The Whitemarsh Foundation, along with the Widner and Dixon Families, National Land Trust, and the McCausland Family, were honored at the CHCA’s annual meeting in June with the 2019 Chestnut Hill Award for their hard work and dedication that led to the preservation of the beautiful Erdenheim Farm. Pictured here receiving a donation from the Chestnut Hill Community Association is (left to right) Kimberly G. Sheppard, Whitemarsh Foundation Executive Director, Anne McNiff, CHCA Executive Director, Laura Lucas, CHCA Board President.

On Feb. 29, 2020, the Whitemarsh Foundation will be partnering with the Chestnut Hill Community Association on an exclusive member event – Winter Birding at the Dixon Meadow Preserve. This CHCA member only event will be facilitated by Ruth Anne Pfeffer and include a 45-minute presentation followed by a guided tour through the meadow. More information and registration can be found on the CHCA’s website.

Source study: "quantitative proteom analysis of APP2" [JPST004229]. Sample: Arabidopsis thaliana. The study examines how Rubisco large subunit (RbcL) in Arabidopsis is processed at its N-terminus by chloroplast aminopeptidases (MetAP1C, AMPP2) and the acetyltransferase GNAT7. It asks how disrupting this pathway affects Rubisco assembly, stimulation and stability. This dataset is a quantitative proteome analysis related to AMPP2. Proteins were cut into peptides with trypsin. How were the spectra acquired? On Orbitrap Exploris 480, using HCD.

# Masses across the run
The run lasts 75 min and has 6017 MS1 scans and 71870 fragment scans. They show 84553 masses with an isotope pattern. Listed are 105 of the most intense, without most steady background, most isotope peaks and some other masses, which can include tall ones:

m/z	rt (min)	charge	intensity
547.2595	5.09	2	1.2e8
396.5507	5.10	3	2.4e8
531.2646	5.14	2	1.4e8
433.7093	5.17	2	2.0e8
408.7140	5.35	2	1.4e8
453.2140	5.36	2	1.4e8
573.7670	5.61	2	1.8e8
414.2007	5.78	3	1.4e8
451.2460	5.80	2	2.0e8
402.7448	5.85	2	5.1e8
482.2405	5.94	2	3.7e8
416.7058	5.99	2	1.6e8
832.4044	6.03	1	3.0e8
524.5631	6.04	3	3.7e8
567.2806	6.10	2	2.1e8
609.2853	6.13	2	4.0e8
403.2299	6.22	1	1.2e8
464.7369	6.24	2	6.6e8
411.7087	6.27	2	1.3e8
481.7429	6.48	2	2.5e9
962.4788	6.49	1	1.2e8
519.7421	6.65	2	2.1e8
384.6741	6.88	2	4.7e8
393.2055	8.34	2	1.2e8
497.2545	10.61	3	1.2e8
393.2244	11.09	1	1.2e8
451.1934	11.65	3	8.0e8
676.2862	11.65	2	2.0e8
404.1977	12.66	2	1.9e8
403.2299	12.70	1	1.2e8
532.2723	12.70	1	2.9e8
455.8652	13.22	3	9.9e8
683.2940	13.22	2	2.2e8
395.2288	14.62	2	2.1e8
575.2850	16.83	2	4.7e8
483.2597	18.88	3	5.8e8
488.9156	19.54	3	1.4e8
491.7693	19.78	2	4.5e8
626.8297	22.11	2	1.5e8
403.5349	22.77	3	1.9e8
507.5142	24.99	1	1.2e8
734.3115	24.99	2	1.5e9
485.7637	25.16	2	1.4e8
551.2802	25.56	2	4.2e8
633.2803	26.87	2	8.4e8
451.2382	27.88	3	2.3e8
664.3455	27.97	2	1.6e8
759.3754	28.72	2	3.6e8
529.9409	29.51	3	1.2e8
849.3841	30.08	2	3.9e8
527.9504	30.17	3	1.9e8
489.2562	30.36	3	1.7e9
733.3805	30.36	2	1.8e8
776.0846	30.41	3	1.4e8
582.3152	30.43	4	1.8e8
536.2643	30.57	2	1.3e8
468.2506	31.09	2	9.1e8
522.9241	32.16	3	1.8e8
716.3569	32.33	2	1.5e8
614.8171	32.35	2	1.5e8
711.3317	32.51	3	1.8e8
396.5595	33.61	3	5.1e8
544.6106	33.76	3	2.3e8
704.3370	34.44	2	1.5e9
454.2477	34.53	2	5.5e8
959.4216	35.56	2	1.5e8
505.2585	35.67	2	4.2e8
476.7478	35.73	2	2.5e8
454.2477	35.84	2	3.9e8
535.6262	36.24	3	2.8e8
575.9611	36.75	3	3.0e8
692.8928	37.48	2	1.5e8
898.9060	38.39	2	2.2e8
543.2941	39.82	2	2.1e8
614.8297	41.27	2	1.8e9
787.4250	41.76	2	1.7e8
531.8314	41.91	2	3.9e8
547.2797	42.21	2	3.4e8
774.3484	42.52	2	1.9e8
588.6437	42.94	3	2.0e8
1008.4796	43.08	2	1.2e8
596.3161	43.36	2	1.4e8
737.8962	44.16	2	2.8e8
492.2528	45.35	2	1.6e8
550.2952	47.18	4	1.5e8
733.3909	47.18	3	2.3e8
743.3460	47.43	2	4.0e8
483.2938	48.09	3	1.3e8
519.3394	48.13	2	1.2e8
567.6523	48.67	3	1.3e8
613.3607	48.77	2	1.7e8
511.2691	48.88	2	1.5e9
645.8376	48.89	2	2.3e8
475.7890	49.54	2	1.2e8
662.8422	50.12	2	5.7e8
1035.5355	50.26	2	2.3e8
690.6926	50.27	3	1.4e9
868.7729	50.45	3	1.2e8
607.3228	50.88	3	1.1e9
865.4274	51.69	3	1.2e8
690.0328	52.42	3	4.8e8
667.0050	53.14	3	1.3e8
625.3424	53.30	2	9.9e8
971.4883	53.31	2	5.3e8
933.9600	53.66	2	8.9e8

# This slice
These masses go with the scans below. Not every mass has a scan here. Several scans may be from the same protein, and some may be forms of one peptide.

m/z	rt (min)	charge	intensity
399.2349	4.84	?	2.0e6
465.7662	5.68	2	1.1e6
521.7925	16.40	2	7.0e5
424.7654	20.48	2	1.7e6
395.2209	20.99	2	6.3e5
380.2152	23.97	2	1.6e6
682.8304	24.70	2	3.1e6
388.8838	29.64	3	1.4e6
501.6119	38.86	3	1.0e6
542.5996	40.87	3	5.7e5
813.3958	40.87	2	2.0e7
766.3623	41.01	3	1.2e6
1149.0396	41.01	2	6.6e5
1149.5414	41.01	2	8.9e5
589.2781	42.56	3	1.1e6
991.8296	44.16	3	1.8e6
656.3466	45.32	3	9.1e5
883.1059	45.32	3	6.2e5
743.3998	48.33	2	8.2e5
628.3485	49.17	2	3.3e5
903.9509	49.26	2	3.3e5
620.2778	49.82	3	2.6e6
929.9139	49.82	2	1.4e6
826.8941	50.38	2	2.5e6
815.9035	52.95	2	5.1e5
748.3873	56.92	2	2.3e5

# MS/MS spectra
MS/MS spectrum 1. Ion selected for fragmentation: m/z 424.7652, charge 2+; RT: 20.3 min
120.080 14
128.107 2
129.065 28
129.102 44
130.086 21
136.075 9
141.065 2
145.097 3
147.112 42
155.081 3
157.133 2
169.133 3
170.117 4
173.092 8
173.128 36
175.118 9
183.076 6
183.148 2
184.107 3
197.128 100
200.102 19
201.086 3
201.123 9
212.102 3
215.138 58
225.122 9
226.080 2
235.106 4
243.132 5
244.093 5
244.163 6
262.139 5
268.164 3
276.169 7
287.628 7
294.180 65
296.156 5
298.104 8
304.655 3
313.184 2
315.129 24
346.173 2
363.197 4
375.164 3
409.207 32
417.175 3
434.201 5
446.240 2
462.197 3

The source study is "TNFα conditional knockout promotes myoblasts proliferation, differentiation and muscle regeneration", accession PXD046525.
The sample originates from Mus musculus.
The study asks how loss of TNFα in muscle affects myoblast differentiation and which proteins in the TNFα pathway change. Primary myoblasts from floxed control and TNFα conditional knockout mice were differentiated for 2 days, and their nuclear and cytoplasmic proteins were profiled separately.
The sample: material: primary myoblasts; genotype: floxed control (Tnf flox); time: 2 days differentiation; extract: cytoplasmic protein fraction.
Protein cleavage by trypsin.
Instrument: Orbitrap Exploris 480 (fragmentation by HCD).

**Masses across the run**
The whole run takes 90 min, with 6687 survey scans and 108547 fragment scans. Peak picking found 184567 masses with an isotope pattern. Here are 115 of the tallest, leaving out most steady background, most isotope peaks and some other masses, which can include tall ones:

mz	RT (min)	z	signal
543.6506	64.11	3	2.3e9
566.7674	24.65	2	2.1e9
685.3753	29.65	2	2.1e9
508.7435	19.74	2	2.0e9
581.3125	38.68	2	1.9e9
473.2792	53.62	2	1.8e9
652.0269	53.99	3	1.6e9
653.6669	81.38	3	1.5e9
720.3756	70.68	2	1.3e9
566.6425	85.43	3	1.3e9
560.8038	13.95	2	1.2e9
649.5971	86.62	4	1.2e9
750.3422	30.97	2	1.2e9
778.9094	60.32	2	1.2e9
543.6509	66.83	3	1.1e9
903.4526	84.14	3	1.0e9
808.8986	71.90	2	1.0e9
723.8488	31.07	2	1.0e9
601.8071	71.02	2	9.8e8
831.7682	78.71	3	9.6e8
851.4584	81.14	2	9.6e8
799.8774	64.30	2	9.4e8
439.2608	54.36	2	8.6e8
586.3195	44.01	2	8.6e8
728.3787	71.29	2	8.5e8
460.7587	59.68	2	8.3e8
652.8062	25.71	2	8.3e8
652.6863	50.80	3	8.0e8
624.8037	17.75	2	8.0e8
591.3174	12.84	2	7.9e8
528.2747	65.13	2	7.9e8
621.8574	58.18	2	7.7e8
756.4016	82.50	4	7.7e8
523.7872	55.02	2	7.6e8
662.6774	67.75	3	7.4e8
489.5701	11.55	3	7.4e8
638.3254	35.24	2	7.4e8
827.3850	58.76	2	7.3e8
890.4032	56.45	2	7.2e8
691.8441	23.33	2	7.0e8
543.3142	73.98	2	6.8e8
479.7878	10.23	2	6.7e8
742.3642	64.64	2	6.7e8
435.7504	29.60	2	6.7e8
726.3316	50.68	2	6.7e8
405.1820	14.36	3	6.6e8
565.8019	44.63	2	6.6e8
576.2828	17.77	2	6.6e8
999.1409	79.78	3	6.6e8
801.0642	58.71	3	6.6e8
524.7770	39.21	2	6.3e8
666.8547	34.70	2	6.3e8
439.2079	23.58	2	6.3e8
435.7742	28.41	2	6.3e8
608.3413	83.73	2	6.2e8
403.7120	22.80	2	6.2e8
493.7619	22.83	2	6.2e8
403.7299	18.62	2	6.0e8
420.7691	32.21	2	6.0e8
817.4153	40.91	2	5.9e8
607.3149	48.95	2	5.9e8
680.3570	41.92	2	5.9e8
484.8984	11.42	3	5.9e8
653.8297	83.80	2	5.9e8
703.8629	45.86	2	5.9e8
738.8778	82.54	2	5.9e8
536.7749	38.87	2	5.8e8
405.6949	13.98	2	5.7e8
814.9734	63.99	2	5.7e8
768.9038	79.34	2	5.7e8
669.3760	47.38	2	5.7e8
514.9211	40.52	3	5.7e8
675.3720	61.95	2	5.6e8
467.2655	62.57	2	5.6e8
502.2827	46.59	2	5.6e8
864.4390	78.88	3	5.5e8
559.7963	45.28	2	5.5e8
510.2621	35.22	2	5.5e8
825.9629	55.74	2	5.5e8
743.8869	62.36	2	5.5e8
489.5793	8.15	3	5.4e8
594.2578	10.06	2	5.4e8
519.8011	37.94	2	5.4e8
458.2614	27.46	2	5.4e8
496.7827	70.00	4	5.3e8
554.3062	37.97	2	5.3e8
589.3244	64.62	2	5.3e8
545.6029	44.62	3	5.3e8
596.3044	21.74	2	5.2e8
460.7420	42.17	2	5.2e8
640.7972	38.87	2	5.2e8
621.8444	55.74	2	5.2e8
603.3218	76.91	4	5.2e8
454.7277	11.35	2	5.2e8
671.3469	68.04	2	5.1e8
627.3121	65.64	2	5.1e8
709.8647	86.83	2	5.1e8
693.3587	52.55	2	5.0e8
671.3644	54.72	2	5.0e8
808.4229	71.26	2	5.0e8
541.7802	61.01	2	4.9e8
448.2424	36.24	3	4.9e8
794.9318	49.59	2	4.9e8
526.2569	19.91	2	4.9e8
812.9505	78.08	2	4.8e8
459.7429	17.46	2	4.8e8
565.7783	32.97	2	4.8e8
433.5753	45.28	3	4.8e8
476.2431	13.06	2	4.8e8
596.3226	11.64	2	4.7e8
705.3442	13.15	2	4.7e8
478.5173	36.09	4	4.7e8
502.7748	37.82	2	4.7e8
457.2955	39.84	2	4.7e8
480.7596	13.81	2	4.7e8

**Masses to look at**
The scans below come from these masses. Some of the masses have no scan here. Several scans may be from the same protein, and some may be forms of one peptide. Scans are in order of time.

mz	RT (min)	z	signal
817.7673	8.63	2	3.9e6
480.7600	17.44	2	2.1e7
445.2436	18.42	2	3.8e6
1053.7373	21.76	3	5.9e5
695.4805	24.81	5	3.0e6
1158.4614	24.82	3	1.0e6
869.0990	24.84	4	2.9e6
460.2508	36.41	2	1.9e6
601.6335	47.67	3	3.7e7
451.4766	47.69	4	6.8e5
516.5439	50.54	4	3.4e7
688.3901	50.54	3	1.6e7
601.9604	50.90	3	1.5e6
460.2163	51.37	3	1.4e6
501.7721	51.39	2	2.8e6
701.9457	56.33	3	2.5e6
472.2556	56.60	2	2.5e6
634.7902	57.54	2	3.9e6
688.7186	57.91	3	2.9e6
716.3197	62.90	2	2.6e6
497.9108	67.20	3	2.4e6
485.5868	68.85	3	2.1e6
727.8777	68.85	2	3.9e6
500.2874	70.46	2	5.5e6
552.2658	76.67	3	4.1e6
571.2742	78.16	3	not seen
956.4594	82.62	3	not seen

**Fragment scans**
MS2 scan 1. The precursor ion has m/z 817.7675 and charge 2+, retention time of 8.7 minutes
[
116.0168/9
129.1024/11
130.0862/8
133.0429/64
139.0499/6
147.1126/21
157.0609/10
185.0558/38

Established in 2001, the Whitemarsh Foundation is dedicated to the conservation and stewardship of the Whitemarsh Valley and furthering open space education and preservation. Since its’ inception the Foundation has preserved and now manages more than 185 acres of open space in Whitemarsh Township and was instrumental in the preservation of an additional 250 acres of Erdenheim Farm.

The Dixon Meadow Preserve was created in 2011. The 14-acre nature preserve uses best meadow management practices and includes 40 species of native trees and 15 species of native shrubs including six varieties of native grasses and wildflower mixes. The meadow preserve has attracted more than 150 species of birds and is widely enjoyed by the public.

As part of its mission, the Whitemarsh Foundation has partnered with community organizations in Montgomery and Philadelphia counties such as Whitemarsh Township, William Jeannes Memorial Library, Morris Arboretum, Natural Lands Trust, Awbury Arboretum, Independent Cottage Schools, and the Wissahickon Valley Watershed Association, to provide educational or preservation activities.

In 2016, the restored 19th-century historically significant farmhouse “Dixon Meadow House,” named for Edith Dixon, was formally dedicated and now serves as a learning center for preserve and meadow management and the headquarters of the Whitemarsh Foundation.

Visit the Whitemarsh Foundation’s website for more information about the organization and its work.